Here is where Bash comes in. Albert W. Bash was a businessman from Port Townsend, Washington, and was employed by the American China Development Company as an agent for the company’s interests in China. Because of this position, Bash made many trips to China, beginning in the spring of 1896. His papers include a wide range of material, but of most interest in my research was his correspondence- especially with the United States State Department, and with the Chinese government officials.

Bash’s papers are rife with the political intrigue that comes along with get-rich-quick schemes, but what I found so interesting about them is that for all the wheeling and dealing, all the negotiations between the U.S. and China over the course of about 8 years, there was almost no concrete evidence of any of the many deals that the two countries made. The American China Development Company only succeeded in building a mere 30 miles of railway line by the time the company lost its concession in 1905, despite the millions of dollars in bonds that the company had amassed from both China and foreign investors. And the American China Development Company was no small business venture- it was backed by the likes of J.P. Morgan, the Carnegie Steel Company, and the Presidents of the National Bank of New York and the Chase National Bank. Bash must have been quite a master of the ol’ smoke and mirrors strategy!

What could be better than pouring over the letters of shady, mustachioed businessmen? Clearly I’m spending my summer the right way.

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The three American men above appear in multiple photographs from the collection, and are identified as the members of the United States Cheng Tu commission (from left to right): Secretary of the U.S. Legation in Peking, F.D.  Cheshire, Lieutenant Merrill, and U.S. Consul, S. P. Read. The two Chinese men are not identified.

By: Kara E. Flynn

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From the Archives: Arranging and describing the Walter S. Davis papers

I’ve just returned to the library after a wonderful trip abroad and am embarking on a new stage of my work in the Archives & Special Collections. While I’ve previously been editing and writing articles for Wikipedia based on our holdings and adding links to our collections when appropriate, today I’m going to begin to process my first archival collection! Essentially, this means I will be sifting through a collection that hasn’t yet been processed and I will help to organize and describe it. While I’ve learned a lot about both  Wikipedia, and our holdings in the Archives  & Special Collections over the last few weeks, I’m excited to be starting this new project and to learn a bit more about archival work!

Happy almost -Fourth of July!

1Washingtonians having some summer fun in the Sound, circa 1905, from the John M. Canse Pamphlet collection.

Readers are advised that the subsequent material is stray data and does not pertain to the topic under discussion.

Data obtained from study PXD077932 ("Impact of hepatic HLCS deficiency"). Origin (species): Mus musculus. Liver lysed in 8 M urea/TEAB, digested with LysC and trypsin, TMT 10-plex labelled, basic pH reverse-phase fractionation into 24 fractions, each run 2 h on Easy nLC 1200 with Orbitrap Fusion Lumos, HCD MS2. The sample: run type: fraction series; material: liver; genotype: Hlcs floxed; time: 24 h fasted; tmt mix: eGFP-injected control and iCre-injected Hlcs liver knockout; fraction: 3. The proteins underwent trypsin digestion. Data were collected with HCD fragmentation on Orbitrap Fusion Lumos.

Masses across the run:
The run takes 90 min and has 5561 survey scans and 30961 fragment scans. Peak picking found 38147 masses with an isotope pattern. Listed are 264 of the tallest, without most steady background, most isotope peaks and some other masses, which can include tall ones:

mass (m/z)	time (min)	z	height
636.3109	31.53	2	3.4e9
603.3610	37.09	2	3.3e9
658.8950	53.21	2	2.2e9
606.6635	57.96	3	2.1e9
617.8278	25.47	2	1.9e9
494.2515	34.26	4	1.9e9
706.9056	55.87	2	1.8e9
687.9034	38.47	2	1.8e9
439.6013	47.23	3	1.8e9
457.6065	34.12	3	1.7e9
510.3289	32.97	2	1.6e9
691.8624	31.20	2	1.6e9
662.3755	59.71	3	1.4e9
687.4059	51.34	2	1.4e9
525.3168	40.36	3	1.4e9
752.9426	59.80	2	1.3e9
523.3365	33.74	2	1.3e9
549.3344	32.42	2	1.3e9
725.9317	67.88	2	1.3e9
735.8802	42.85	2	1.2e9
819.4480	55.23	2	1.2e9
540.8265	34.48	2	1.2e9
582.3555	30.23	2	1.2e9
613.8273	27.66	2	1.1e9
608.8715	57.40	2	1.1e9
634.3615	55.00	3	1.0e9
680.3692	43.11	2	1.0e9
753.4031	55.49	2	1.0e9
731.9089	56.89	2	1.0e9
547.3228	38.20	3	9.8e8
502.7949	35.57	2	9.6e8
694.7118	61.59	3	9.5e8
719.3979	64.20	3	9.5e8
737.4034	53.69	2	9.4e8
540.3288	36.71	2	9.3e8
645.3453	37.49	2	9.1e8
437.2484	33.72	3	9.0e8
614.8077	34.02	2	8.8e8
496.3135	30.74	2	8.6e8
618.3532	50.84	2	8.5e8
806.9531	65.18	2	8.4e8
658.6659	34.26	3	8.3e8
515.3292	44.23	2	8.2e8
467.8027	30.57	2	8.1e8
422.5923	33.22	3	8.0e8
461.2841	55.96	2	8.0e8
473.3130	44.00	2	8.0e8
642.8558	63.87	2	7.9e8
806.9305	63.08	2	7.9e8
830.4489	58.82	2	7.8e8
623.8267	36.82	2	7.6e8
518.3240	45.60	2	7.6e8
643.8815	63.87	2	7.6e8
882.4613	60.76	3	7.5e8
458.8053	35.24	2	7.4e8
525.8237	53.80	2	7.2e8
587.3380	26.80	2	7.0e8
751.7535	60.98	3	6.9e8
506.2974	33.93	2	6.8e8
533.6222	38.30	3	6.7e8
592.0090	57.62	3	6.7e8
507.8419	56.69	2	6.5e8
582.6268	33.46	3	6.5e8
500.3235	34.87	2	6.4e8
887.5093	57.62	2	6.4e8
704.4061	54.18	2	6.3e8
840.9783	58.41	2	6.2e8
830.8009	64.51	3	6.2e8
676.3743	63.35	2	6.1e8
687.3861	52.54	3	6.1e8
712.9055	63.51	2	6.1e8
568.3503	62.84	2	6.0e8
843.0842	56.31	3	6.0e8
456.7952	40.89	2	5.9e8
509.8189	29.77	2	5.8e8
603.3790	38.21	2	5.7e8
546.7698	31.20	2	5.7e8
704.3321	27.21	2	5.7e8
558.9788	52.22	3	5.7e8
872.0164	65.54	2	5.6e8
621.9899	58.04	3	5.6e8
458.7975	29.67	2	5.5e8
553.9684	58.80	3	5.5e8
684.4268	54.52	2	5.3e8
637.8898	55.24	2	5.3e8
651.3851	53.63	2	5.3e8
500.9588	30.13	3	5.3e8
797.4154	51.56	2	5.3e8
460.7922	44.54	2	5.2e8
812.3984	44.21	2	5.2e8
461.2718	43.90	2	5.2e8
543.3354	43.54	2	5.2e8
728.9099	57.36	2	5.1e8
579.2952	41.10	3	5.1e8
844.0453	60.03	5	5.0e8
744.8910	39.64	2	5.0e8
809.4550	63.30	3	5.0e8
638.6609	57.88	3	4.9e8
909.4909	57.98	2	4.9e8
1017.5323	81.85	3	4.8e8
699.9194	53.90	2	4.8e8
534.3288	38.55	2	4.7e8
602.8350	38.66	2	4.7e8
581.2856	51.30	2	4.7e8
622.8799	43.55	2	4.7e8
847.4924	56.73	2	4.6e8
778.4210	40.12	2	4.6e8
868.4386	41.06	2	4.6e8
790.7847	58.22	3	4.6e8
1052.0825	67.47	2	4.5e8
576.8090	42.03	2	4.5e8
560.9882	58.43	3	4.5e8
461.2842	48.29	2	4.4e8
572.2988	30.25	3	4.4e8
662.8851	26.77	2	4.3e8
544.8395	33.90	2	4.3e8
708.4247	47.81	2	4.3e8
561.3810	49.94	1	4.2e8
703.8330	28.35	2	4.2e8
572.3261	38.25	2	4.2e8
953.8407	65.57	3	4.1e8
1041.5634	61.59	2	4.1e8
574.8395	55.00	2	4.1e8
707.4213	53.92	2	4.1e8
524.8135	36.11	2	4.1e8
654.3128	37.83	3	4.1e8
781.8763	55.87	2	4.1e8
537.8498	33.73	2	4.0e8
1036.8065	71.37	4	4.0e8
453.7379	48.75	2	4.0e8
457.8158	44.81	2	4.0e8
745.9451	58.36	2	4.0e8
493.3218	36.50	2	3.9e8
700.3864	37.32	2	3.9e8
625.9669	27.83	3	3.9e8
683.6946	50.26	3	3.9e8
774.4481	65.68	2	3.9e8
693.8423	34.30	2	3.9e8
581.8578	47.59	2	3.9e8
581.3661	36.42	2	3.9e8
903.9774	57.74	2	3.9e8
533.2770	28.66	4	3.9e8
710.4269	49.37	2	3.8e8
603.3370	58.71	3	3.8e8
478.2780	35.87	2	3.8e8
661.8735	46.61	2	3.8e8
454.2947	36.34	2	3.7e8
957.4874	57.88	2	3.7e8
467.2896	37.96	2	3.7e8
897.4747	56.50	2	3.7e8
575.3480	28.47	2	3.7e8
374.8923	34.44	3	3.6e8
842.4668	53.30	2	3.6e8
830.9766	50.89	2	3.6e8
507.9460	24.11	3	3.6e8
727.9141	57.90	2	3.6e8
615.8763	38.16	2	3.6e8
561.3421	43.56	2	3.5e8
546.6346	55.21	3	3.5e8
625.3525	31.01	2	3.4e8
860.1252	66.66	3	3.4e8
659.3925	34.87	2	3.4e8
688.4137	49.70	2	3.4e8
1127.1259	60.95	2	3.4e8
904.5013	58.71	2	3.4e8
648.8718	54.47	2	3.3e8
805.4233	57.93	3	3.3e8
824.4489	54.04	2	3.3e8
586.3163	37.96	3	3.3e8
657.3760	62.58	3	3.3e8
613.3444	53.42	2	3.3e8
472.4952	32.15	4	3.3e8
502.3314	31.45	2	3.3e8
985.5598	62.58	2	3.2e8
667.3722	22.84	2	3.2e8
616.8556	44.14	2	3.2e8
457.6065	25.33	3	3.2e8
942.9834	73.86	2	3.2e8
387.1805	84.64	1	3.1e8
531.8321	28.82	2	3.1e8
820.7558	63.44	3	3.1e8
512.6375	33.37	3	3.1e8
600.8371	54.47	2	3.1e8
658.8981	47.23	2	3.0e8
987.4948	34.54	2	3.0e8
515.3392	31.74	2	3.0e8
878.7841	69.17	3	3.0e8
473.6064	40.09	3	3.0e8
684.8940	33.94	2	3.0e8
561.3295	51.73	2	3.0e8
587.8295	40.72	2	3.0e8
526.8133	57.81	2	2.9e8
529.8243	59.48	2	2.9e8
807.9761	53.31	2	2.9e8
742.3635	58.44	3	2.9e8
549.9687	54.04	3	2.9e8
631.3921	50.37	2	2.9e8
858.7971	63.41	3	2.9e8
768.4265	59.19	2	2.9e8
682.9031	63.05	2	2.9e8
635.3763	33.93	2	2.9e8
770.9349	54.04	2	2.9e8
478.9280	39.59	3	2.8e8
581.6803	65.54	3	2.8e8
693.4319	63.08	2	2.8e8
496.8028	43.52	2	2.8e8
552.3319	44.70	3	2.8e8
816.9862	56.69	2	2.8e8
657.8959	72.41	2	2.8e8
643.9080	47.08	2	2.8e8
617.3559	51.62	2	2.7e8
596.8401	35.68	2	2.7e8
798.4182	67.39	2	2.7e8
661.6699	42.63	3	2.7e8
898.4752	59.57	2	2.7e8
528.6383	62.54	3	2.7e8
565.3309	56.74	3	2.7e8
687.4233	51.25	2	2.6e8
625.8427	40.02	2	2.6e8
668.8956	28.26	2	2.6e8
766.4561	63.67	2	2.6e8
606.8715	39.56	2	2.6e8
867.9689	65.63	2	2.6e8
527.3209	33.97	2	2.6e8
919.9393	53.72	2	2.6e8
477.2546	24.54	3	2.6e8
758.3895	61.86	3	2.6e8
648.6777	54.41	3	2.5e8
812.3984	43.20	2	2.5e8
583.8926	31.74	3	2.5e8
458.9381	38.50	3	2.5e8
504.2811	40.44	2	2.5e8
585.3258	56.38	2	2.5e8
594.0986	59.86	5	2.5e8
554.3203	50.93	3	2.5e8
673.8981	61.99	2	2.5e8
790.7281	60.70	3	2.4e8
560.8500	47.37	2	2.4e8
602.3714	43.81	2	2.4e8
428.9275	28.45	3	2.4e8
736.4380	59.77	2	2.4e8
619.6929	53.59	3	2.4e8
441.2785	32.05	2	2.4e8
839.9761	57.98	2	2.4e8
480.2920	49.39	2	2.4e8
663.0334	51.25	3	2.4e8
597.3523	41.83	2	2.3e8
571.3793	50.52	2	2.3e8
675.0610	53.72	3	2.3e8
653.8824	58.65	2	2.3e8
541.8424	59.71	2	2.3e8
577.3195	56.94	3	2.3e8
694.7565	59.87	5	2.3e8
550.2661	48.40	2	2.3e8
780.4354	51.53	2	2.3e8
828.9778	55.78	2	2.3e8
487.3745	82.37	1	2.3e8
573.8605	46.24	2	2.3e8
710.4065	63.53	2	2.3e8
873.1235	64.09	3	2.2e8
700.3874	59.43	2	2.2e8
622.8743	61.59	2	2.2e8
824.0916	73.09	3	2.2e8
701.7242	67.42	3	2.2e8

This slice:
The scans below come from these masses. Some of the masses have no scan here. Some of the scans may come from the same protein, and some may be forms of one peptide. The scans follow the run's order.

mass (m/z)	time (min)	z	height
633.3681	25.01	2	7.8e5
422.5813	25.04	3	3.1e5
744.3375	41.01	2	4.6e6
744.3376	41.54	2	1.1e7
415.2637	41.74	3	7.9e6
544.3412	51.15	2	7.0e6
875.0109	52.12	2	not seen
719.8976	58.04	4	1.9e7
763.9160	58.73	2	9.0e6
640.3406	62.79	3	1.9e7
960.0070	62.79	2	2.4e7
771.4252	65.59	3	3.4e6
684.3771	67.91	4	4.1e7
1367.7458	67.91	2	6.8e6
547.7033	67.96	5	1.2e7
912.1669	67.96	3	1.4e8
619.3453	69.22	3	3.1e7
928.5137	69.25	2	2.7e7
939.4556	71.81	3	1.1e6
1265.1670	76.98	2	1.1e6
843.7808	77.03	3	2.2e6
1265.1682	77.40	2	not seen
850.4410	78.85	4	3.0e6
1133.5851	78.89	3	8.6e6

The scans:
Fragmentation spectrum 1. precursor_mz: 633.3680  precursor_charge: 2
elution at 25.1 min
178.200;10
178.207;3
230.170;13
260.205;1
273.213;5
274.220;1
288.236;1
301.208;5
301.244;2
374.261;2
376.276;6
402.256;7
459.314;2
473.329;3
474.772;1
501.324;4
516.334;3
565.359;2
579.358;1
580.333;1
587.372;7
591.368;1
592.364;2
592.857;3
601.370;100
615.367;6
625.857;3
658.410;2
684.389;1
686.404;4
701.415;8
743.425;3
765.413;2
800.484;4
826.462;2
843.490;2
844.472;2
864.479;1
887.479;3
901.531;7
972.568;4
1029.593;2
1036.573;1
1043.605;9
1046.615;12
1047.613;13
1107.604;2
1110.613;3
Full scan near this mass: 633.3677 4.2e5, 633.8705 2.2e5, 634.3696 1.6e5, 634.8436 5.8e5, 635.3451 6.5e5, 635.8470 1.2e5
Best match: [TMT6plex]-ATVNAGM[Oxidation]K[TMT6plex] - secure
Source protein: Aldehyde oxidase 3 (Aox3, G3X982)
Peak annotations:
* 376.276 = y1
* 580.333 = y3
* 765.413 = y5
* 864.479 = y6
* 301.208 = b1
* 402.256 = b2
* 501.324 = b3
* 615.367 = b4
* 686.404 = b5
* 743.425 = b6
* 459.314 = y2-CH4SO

By: Kara E. Flynn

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Collins Library Links: Librarians and Faculty- Teaching and Learning Partnerships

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Librarians and Faculty- Teaching and Learning Partnerships

As the academic year draws to a close, we would like to extend our thanks for your support of library programs and services and to the LMIS Committee for providing assistance and advice as we move towards the implementation of the our new library system.   

We value our academic partnerships in and out of the classroom and would like to share some updates about our efforts to engage students this past academic year.

  • Librarians held over 1,200 research consultations with students and taught nearly 400 library sessions.
  • During the spring 2014 semester, librarians partnered with faculty in 88 percent (36 out of 41) of the new SSI2 sections, helping our students gain a solid foundation in research skills in preparation for their upper-level courses.
  • Librarians have created 344 online research guides—ranging from subject guides to specific course guides to quick self-help guides on topics such as academic integrity and finding statistics.  Between August 26, 2013 and May 9, 2014, students consulted these guides 112,505 times!  During the peak research weeks leading up to the end of the semester, students used these guides more than a thousand times a day.
  • The Library now has a  Peer Research Advisor position.  The Peer Research Advisor will work closely with the Library Director and the Coordinator of Information Literacy to develop unique user-centered programs for first year students that will support and guide their introduction to scholarly practices and research methods during the first year.
  • Four art history students served as guest curators, working under the direction and guidance of the Archivist and Library Director, for the exhibition focusing on the collections and life of Professor Stan Shelmidine. They researched and designed the exhibit and presented their work as part of our Behind the Archives Door series.  This is an example of active learning and research in action.
  • 23 classes  reaching 394 students were held in the Archives & Special Collections

This year the Behind the Archives Door series was established, featuring lectures from professors Brett Rogers, Amy Fisher, and James Evans as well as students Zeb Howell ’16 and Ian Fox ’14, just to name a few.


Need Information? Don’t forget the Collins Memorial Library Library Guides
Questions? Contact your liaison librarian
Comments: Contact Jane Carlin, Library Director
Remember – Your best search engine is a Librarian!